Automating Sanctions Compliance: Aligning Regulatory Technology, Rules and Goals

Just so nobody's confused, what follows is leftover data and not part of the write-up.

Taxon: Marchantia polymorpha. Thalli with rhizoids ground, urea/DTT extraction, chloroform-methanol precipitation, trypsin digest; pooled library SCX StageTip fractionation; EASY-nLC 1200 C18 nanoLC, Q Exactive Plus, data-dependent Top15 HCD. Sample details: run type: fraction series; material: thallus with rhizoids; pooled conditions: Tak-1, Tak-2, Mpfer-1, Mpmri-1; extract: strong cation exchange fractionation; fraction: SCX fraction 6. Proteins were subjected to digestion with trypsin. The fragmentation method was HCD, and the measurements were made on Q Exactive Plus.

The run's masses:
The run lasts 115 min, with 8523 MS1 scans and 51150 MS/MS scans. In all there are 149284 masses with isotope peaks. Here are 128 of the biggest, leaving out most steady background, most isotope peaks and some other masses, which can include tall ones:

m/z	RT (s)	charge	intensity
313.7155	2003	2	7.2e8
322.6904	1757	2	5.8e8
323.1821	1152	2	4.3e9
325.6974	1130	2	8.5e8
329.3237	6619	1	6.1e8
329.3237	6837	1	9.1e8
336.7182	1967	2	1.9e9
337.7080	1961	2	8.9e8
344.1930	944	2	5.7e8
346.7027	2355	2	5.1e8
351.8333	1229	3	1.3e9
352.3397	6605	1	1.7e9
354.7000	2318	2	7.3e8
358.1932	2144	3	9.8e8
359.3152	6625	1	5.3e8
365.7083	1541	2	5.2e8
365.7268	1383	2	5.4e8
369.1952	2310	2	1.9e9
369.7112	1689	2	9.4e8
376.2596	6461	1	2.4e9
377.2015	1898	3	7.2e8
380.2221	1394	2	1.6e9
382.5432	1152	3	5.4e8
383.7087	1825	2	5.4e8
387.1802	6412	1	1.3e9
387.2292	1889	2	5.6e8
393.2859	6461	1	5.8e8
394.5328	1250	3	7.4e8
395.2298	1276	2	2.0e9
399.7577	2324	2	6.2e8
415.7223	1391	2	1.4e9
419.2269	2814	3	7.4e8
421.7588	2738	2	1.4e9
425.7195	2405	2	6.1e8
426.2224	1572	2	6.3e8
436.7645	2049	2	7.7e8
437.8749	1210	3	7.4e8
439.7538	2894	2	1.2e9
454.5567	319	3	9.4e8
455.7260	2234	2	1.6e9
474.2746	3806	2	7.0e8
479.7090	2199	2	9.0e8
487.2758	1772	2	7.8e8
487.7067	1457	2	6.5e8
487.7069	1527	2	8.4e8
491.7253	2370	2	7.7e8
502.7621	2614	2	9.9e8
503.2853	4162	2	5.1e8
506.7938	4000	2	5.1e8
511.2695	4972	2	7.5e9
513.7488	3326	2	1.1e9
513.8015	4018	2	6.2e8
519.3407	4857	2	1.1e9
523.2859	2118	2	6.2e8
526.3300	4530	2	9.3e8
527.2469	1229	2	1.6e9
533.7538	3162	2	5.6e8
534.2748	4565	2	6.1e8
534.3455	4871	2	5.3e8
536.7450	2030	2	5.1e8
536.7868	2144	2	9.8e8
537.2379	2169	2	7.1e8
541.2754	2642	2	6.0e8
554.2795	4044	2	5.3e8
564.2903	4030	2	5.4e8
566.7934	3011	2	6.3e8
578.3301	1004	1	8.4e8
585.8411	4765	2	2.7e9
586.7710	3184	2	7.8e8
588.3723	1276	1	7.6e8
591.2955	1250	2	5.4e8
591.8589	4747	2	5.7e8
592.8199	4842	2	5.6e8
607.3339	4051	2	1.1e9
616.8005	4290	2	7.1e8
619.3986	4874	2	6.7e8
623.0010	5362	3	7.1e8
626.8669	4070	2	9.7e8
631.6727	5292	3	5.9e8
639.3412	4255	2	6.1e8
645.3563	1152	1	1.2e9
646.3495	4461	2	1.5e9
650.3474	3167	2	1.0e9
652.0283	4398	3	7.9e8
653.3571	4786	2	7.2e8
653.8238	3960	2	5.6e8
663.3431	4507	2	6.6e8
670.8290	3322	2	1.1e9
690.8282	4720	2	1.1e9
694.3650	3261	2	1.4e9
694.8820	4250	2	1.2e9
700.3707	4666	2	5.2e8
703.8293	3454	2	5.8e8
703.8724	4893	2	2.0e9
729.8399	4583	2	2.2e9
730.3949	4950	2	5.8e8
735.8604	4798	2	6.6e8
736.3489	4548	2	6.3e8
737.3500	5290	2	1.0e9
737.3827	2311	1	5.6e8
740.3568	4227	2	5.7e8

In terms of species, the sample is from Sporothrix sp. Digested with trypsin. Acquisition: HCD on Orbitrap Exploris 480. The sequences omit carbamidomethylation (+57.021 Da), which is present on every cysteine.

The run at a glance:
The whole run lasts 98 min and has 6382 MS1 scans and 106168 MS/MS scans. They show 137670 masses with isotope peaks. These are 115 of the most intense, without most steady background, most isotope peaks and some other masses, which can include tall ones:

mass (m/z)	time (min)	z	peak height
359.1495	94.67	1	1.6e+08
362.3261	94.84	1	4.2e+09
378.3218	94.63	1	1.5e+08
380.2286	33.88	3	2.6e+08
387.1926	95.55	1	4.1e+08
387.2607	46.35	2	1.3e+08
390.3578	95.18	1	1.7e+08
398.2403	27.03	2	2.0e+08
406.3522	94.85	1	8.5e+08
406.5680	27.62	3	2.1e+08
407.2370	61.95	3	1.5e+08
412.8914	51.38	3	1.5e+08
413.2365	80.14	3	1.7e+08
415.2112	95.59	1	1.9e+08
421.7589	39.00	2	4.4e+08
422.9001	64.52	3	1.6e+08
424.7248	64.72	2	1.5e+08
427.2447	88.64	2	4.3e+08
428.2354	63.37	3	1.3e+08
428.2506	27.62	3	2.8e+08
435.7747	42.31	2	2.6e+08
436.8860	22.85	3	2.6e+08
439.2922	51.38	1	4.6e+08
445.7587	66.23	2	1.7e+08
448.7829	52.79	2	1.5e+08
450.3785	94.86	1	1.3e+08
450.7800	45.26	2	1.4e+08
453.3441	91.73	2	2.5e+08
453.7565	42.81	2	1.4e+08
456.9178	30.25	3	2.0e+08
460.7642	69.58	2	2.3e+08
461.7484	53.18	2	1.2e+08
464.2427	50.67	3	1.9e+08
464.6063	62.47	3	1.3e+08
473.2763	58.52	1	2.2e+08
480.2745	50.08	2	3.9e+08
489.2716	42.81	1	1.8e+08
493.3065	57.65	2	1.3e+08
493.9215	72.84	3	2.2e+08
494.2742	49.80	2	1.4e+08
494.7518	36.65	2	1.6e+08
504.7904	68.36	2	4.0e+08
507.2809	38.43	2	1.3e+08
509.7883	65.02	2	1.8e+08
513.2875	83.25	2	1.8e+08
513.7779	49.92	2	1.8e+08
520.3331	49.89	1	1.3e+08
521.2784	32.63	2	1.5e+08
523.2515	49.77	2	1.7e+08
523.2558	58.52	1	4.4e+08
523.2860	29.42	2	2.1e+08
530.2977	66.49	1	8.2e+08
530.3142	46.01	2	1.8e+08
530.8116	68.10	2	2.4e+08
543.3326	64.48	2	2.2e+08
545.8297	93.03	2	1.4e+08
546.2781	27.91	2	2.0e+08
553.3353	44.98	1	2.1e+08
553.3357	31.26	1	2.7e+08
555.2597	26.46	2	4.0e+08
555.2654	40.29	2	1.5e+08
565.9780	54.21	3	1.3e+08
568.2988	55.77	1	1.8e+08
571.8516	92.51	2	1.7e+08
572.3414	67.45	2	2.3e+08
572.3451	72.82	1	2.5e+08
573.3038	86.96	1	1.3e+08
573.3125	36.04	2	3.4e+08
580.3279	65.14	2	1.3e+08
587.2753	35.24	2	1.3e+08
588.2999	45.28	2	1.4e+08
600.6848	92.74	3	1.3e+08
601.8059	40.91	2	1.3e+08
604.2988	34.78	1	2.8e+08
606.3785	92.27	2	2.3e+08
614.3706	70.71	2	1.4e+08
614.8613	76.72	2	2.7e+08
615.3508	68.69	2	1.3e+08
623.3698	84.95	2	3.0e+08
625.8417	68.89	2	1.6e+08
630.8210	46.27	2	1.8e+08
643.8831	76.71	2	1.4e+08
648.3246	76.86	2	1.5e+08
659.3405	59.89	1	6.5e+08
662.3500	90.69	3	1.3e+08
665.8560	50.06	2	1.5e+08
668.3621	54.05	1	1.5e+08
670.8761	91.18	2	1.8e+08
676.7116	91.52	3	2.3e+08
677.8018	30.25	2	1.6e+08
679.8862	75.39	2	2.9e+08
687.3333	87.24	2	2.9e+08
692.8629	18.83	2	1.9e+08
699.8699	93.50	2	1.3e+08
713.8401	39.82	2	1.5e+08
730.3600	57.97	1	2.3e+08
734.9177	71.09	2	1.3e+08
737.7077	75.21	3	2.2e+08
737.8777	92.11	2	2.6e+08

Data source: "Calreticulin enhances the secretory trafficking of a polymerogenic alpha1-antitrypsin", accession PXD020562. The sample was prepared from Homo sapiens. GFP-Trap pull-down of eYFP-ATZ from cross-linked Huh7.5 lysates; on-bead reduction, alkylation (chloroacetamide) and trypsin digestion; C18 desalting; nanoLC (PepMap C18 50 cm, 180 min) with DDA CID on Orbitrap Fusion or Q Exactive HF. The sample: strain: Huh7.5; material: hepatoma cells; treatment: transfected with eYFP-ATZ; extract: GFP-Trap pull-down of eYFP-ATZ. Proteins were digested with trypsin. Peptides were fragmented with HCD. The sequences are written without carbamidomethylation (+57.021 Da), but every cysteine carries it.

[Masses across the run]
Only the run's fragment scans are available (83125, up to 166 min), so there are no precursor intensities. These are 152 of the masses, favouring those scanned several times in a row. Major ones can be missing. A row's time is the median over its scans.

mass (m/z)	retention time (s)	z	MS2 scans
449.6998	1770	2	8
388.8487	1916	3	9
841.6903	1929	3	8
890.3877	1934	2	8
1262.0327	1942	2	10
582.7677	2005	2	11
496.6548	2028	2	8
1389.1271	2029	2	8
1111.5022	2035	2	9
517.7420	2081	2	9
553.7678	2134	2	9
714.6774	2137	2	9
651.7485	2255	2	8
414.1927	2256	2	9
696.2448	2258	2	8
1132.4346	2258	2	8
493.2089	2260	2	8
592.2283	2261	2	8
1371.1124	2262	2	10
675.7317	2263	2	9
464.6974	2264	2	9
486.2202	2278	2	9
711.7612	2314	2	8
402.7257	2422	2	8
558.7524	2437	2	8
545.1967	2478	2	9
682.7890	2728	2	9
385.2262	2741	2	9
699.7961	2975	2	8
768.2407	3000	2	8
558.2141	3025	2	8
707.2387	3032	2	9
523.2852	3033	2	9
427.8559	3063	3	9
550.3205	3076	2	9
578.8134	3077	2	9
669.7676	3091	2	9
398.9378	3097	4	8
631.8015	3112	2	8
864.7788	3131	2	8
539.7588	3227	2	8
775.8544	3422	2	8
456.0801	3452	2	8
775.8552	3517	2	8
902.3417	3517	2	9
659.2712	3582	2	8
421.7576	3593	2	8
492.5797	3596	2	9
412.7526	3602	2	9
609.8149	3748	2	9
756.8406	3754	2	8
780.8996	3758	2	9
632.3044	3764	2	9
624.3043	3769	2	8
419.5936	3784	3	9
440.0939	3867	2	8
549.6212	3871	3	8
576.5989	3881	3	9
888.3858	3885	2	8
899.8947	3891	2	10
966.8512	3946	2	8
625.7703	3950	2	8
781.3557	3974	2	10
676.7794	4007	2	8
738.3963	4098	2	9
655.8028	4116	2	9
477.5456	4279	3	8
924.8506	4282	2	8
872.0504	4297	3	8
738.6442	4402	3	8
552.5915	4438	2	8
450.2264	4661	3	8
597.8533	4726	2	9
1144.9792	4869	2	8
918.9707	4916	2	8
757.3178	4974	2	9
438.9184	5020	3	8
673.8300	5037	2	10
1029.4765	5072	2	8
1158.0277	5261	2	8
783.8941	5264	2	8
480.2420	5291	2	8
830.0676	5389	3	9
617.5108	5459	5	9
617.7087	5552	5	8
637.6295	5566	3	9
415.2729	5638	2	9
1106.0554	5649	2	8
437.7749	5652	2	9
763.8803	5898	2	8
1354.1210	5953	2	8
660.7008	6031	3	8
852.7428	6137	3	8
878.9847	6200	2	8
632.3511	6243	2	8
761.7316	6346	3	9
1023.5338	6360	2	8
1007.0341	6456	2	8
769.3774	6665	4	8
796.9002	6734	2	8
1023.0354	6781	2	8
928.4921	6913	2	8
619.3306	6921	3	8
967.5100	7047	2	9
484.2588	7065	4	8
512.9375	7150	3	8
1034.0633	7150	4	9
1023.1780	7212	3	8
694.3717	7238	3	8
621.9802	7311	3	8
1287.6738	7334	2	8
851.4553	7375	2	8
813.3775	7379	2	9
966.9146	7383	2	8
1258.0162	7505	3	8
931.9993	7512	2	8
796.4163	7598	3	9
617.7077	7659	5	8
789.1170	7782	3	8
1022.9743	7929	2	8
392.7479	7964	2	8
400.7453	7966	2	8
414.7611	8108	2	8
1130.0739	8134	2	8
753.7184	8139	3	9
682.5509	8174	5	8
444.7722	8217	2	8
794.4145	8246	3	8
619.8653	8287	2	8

The raft of sanctions introduced by governments throughout the world in response to the Russia-Ukraine conflict and other situations of international concern underscores the complex and rapidly changing nature of sanctions regulatory expectations. This article critically examines the extent of alignment between regulatory technology (RegTech) and sanctions compliance requirements, using the nascent Australian sanctions regime as an illustrative example. Applying insights from regulatory theory, the article differentiates between regulatory rules and goals to facilitate a nuanced evaluation of the prospects of automating sanctions compliance. It also analyses the potential disconnects between RegTech and sanctions rules arising from flaws in an automated system’s design, data inputs or underlying code, and mismatches between the capabilities of RegTech and the overarching regulatory goal of promoting a culture of compliance. The article argues that ongoing human interaction with well-calibrated RegTech tools is needed to promote alignment between RegTech and regulatory rules, and to meaningfully contribute to the broader culture of compliance goals. These insights have transferable relevance to diverse jurisdictions with complex sanctions compliance requirements and to other regulatory domains.